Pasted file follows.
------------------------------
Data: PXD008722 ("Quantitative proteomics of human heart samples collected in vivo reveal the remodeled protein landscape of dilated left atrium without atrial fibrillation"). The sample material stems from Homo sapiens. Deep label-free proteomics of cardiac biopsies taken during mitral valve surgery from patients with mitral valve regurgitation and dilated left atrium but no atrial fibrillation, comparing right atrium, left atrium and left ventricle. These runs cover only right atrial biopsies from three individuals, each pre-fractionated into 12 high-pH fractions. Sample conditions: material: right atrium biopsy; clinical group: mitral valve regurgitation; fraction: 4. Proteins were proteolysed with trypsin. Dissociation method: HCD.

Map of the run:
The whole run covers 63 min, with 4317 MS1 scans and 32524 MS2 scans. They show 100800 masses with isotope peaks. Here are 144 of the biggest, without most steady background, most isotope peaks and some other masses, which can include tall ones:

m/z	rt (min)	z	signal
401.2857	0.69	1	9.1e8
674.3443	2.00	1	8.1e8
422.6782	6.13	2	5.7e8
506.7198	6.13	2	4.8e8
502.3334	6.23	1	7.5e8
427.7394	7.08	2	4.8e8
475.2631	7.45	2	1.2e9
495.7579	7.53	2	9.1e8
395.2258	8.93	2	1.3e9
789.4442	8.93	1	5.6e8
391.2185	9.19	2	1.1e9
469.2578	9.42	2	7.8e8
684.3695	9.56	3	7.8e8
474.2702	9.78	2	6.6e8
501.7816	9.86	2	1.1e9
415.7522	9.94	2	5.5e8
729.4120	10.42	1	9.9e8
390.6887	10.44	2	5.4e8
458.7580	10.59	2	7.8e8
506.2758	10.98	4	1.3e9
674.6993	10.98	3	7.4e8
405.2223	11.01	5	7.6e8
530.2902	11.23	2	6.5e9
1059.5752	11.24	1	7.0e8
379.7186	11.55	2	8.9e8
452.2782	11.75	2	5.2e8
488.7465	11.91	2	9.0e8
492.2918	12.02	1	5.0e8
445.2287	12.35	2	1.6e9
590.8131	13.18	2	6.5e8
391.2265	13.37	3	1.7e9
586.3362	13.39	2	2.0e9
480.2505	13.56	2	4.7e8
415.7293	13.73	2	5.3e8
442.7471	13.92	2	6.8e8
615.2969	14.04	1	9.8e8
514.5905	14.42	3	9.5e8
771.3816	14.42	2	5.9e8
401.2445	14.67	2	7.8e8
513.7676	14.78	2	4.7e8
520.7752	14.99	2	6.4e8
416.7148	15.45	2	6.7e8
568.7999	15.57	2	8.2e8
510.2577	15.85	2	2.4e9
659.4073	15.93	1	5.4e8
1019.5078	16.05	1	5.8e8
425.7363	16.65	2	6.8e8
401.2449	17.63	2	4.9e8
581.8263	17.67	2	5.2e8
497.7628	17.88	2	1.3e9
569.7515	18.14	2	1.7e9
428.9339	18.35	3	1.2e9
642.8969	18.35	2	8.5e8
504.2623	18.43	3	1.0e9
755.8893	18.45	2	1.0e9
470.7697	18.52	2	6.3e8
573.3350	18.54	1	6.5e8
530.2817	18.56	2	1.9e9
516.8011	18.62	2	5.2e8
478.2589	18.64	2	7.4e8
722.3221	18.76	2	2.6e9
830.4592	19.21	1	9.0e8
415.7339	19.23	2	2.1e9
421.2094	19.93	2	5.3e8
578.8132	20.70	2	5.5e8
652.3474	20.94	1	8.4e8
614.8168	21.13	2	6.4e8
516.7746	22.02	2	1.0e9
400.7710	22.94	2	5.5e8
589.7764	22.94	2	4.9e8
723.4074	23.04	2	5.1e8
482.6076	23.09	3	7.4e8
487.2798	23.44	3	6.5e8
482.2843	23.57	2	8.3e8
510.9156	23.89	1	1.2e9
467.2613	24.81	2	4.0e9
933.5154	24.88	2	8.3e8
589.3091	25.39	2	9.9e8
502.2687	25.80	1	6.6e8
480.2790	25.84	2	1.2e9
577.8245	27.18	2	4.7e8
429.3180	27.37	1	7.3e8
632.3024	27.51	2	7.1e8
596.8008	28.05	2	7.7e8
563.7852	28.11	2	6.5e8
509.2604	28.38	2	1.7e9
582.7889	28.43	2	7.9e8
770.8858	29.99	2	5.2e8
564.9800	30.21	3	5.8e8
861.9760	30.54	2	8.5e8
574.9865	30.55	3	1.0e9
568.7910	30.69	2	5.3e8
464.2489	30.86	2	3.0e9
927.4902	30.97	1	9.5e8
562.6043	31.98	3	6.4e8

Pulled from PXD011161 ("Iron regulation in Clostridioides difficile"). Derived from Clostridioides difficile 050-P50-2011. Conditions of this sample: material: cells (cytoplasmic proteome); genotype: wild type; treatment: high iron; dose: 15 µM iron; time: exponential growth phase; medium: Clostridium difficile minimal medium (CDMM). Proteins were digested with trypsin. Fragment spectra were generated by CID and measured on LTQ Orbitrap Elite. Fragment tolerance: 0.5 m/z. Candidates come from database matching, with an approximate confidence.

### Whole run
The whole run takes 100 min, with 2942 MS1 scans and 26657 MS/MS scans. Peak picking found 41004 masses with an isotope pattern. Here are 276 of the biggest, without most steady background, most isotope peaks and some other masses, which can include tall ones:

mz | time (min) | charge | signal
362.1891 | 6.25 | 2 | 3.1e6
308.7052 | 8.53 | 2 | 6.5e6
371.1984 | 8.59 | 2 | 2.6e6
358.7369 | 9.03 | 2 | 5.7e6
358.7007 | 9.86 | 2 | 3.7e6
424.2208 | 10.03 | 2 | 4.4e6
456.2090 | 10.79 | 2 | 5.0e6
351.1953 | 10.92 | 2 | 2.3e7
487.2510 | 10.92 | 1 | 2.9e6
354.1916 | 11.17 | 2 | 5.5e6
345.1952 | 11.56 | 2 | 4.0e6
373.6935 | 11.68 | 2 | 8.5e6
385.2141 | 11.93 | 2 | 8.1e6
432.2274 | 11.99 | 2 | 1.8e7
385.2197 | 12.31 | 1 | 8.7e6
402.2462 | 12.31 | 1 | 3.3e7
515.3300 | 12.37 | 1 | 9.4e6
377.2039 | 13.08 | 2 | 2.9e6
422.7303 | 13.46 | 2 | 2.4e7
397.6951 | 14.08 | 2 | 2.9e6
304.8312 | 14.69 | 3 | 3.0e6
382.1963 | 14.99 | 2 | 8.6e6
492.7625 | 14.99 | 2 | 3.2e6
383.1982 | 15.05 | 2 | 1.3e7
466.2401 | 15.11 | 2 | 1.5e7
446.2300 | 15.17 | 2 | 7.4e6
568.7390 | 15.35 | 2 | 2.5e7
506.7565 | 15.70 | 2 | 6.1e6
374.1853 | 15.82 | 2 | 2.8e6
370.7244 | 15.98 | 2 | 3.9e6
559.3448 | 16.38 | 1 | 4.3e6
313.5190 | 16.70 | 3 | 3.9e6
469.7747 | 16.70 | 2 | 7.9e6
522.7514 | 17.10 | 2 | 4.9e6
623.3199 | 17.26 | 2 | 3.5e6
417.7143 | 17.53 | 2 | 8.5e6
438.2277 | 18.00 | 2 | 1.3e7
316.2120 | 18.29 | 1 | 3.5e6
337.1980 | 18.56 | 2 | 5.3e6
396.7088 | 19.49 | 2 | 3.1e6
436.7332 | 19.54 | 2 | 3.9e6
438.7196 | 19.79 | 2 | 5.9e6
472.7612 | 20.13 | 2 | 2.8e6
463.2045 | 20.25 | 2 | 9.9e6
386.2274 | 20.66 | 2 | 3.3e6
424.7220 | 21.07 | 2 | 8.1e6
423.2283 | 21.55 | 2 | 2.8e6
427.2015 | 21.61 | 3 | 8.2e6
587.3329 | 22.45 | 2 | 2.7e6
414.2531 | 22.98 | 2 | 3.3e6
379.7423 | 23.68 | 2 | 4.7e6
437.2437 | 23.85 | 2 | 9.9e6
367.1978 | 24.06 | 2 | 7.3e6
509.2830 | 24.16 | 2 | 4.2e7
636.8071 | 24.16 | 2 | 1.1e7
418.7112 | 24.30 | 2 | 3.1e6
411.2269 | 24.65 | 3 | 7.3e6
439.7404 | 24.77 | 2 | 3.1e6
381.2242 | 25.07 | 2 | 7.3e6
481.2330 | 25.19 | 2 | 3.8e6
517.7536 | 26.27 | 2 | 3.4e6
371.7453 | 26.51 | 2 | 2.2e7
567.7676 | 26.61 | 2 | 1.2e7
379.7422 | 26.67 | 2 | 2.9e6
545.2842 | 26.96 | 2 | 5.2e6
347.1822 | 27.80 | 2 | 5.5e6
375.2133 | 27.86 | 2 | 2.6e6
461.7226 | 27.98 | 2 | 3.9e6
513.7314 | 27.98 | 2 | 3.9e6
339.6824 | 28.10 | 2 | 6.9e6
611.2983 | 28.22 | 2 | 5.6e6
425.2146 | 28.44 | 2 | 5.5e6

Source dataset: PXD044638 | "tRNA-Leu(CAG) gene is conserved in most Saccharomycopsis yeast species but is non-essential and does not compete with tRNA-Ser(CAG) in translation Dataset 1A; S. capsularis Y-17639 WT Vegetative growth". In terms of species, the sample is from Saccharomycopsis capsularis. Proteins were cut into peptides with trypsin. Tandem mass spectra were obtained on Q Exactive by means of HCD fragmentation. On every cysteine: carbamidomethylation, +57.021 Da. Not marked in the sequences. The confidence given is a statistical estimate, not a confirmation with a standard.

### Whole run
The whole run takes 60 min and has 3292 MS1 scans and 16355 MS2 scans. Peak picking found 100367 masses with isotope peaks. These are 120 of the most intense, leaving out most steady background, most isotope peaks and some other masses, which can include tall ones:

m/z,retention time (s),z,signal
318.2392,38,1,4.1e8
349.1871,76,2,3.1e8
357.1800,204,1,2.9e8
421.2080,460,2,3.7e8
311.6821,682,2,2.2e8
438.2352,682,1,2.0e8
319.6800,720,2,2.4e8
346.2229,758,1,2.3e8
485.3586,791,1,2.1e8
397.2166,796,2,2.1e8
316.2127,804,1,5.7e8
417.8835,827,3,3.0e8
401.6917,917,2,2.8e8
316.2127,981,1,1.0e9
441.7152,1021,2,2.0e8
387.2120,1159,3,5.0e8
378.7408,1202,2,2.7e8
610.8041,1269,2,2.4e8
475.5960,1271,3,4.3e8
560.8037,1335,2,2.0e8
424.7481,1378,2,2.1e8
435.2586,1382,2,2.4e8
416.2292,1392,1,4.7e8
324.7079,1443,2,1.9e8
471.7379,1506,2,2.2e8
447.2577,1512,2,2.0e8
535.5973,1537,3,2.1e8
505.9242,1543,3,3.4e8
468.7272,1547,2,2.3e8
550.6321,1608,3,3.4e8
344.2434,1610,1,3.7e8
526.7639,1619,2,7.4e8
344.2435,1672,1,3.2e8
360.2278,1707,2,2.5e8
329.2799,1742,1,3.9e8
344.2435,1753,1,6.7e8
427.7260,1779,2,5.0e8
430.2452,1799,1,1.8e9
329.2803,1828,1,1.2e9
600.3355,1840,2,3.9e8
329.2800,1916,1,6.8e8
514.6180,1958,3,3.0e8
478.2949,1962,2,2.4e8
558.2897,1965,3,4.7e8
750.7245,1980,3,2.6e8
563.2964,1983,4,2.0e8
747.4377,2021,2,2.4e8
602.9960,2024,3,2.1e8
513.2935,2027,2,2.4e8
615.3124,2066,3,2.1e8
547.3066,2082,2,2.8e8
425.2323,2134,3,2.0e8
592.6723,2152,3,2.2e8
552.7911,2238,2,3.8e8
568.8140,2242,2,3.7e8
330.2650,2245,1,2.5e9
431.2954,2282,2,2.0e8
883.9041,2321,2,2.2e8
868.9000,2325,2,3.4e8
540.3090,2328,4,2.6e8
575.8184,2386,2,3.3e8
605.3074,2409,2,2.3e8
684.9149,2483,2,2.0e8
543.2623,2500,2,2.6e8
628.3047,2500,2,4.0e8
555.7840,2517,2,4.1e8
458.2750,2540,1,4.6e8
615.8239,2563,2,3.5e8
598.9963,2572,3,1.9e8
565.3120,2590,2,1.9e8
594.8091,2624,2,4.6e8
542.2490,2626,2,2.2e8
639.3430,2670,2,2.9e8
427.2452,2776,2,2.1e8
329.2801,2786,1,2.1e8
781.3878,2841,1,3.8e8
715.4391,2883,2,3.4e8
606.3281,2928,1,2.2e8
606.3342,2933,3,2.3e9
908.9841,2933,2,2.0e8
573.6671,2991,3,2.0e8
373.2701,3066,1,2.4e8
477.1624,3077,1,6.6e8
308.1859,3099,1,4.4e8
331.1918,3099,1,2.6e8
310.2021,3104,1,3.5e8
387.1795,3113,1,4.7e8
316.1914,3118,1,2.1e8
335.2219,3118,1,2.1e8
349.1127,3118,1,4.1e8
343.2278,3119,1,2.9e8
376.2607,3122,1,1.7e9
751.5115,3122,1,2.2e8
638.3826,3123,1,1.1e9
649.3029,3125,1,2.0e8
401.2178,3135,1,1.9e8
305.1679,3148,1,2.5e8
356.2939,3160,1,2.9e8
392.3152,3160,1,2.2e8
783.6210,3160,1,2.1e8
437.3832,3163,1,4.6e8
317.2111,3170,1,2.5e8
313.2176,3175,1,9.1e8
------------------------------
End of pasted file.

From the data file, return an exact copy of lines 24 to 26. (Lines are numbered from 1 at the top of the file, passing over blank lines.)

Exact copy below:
506.2758	10.98	4	1.3e9
674.6993	10.98	3	7.4e8
405.2223	11.01	5	7.6e8